- Various Ink COPIC & Ciao refills are available also. When I looked them up I found them on Joann.com where the price ranged from $8.99 to $5.99. They refill all types of COPIC markers, anywhere from 7 to 15 times, depending on which marker you have. I couldn't find an actual amount of ink in the refills, but the bottles look fairly large.
There are TONS and TONS of tutorials on You Tube on how to make your own alcohol ink with everything from food coloring, liquid fabric RIT dye and Sharpie markers. I am definitely going to try the Sharpie tutorial after I buy a pack, and I even liked the food coloring one, but, there was some concern about bugs (but unless you add sugar, or some sort of food for the bugs I would think this wouldn’t be an issue, especially since you are basically mixing the food coloring with rubbing alcohol & I don’t know of any bugs that like rubbing alcohol) BUT with my luck a mutant bug will live in my house and just loooove rubbing alcohol.
If you do get alcohol ink on your nonstick mat, regular old rubbing alcohol (with at least 70% ethyl alcohol) will get the ink off your mat. I know, I used it. I also saw a tutorial where they used the same rubbing alcohol as blending solution. I did throw some on one of the alcohol ink background papers I made today and it did move the ink – I didn’t try it directly on my applicator. However, the ink didn't move as freely or as nicely as it does using the Ranger Alcohol Ink Blending Solution.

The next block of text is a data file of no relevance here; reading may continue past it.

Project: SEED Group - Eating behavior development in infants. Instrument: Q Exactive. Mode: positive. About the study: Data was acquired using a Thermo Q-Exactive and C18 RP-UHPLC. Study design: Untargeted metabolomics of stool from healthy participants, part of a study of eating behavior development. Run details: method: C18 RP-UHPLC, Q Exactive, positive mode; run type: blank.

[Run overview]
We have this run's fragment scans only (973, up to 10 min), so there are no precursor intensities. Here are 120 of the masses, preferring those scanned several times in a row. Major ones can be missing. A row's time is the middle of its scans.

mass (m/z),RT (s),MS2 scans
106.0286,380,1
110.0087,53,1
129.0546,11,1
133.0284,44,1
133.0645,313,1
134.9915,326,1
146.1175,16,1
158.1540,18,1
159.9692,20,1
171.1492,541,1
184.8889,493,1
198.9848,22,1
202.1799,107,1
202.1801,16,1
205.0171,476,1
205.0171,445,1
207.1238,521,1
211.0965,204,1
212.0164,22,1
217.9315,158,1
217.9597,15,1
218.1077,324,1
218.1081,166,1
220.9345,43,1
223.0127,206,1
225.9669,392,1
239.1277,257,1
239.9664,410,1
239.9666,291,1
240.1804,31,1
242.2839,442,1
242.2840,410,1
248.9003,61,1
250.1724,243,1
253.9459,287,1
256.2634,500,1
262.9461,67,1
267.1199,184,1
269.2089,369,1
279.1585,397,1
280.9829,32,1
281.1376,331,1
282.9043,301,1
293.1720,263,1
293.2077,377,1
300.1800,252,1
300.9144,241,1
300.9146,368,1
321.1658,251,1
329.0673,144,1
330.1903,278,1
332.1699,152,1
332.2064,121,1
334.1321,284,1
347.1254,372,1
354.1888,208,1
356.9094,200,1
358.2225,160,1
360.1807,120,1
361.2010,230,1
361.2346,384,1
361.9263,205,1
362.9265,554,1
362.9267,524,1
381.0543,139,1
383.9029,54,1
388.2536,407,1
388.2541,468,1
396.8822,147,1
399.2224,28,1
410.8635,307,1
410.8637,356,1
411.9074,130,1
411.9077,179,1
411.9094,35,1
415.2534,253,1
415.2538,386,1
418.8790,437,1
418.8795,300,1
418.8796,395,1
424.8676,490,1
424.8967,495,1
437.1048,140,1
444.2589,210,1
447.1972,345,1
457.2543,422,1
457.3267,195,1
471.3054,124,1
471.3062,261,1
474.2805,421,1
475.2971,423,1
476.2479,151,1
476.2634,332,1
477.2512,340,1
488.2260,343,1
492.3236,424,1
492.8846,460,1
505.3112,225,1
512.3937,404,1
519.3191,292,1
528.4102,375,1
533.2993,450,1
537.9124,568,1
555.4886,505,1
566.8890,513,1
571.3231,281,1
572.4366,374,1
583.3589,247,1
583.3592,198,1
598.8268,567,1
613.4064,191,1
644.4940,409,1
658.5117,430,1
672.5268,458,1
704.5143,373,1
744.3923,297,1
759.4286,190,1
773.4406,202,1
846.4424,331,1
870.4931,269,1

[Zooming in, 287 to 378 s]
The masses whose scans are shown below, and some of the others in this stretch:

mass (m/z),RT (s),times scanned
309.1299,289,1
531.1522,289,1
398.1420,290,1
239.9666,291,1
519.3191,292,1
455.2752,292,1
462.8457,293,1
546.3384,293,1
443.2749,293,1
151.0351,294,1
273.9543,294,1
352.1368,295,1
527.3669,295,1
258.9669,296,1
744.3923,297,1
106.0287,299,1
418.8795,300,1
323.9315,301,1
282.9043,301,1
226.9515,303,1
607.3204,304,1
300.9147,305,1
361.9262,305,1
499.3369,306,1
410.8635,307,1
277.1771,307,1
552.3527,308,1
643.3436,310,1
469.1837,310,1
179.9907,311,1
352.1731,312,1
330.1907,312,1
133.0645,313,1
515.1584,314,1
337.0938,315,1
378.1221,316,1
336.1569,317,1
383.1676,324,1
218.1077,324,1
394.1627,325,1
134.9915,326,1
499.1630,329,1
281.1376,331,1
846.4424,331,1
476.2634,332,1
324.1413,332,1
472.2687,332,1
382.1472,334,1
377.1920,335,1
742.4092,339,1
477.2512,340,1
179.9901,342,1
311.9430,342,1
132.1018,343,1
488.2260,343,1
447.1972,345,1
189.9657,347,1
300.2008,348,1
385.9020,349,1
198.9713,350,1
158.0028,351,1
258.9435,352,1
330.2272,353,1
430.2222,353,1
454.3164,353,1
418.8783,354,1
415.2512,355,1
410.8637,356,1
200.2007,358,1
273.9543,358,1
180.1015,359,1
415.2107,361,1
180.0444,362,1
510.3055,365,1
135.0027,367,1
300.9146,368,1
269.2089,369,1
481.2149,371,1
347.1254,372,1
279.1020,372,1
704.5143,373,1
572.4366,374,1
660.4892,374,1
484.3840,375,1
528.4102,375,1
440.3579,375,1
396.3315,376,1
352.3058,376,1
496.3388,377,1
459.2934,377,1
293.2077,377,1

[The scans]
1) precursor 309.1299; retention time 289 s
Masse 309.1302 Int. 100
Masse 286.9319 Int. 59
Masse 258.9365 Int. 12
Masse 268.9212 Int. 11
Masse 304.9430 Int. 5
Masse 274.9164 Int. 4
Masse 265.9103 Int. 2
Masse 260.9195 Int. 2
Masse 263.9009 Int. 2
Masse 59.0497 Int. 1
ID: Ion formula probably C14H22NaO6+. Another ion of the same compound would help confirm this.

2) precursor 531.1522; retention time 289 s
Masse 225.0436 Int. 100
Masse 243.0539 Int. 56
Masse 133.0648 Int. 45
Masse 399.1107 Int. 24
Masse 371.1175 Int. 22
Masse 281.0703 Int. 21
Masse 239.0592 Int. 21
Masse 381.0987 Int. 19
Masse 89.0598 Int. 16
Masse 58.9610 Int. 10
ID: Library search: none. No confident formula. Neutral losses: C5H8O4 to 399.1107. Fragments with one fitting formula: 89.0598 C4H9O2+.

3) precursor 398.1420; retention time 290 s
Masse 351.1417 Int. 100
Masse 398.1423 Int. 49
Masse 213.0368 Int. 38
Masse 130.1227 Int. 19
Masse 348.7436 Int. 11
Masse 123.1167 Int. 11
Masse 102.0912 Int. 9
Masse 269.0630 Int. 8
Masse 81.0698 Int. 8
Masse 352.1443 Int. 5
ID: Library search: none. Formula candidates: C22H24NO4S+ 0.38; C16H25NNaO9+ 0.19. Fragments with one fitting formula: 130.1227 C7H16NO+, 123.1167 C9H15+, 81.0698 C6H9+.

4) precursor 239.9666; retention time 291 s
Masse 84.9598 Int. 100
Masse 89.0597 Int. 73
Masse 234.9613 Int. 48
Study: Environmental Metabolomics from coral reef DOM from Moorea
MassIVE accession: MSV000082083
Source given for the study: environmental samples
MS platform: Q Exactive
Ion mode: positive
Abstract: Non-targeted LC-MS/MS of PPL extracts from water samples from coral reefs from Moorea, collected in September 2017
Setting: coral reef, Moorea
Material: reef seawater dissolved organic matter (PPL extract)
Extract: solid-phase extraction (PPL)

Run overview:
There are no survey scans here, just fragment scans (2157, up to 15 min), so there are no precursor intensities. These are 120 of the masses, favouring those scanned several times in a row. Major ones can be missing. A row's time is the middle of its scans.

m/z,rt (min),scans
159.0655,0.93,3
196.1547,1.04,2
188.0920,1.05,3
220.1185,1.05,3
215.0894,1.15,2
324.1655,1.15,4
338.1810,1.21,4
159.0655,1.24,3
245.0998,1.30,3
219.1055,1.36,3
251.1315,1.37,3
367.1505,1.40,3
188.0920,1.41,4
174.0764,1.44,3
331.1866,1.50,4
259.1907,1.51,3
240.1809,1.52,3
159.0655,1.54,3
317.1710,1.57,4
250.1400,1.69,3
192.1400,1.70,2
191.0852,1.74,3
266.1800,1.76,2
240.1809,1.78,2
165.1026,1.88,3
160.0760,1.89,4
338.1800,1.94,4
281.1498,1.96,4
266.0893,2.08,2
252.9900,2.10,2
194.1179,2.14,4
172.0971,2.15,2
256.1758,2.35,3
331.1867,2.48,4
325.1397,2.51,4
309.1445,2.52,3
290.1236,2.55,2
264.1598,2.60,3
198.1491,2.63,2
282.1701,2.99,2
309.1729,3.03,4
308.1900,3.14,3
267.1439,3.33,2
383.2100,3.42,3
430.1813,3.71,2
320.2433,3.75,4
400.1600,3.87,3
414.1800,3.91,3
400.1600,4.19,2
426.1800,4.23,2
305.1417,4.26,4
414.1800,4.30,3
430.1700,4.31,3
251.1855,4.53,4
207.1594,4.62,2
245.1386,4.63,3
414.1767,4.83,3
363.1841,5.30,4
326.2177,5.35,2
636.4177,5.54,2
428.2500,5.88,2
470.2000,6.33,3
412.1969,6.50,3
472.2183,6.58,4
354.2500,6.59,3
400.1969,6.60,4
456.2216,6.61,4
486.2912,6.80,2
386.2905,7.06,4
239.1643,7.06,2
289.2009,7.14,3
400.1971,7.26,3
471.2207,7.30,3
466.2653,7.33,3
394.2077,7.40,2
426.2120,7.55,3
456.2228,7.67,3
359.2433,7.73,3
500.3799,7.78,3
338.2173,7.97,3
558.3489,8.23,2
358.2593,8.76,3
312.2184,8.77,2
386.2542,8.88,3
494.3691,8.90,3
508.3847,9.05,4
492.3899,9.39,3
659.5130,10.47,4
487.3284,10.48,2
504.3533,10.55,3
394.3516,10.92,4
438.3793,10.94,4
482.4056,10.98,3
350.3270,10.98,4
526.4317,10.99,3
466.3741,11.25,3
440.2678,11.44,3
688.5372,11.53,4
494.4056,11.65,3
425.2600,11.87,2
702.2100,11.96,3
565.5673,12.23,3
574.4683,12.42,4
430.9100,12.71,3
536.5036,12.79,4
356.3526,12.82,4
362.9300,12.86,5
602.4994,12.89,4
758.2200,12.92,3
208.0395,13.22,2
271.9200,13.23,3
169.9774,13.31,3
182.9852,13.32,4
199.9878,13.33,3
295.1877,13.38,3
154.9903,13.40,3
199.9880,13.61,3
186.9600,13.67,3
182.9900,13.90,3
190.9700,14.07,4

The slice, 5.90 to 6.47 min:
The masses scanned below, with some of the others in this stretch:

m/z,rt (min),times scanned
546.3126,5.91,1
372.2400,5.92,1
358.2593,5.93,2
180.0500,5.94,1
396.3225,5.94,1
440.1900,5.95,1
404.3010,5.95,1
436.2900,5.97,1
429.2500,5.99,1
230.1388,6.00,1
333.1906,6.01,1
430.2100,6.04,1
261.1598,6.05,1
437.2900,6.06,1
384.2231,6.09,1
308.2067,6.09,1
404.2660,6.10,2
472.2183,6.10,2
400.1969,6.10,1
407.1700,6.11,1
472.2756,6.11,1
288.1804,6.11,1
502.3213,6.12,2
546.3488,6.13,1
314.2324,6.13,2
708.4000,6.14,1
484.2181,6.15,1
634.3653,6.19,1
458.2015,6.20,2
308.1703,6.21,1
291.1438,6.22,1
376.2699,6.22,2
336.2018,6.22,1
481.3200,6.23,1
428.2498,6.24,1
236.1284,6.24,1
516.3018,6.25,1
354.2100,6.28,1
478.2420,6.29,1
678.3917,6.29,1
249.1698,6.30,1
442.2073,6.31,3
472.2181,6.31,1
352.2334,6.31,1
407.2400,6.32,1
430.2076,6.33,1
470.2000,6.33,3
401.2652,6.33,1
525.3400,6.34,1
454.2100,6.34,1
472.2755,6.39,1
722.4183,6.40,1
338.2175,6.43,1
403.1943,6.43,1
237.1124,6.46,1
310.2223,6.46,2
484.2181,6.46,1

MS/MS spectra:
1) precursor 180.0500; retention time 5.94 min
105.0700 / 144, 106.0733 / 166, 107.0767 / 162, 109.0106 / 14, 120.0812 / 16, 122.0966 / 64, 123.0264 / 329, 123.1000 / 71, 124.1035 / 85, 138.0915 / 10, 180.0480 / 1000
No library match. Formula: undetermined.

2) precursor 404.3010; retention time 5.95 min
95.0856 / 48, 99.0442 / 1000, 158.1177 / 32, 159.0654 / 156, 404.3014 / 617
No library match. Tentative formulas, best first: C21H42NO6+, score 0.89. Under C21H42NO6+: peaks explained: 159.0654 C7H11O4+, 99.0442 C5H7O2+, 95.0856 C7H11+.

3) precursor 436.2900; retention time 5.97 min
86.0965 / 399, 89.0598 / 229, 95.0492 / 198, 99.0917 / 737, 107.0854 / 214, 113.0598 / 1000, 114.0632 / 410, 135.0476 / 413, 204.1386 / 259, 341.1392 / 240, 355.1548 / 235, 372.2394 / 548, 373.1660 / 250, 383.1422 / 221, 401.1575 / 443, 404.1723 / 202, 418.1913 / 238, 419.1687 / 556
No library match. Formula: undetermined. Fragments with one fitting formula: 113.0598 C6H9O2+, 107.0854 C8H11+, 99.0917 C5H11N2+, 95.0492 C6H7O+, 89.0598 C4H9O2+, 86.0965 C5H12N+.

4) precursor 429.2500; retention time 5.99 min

Do you have any alcohol ink wisdom you would like to share? You can either use the contact me form (on the right hand side of this blog) or just leave a comment. Thanks for reading and I hope you learned something, and if you didn’t, I hope you had fun.
I also wanted to share just a few things I have done using alcohol inks. Hopefully this will inspire you to pull out those neglected alcohol inks and have a blast!
|Here are some backgrounds - made on glossy paper - that I made.|
|This is a Christmas Ornament I made for Christmas in July. You can see the tutorial HERE|
|Here are some applicators for the alcohol ink. The small square and the one on the left side are home made & I use regular craft felt.|
Thanks for reading my alcohol ink info article - try saying THAT 5 times fast - if there is anything you'd like to add, that you think would be helpful, or would like me to add PLEASE let me know! You can leave a comment or use the contact me form over there -------------------->
I still play with my alcohol inks and I love them to bits. Every time I am stumped on how to color something they come through for me ~ Bright Blessings to you & yours ~ Christi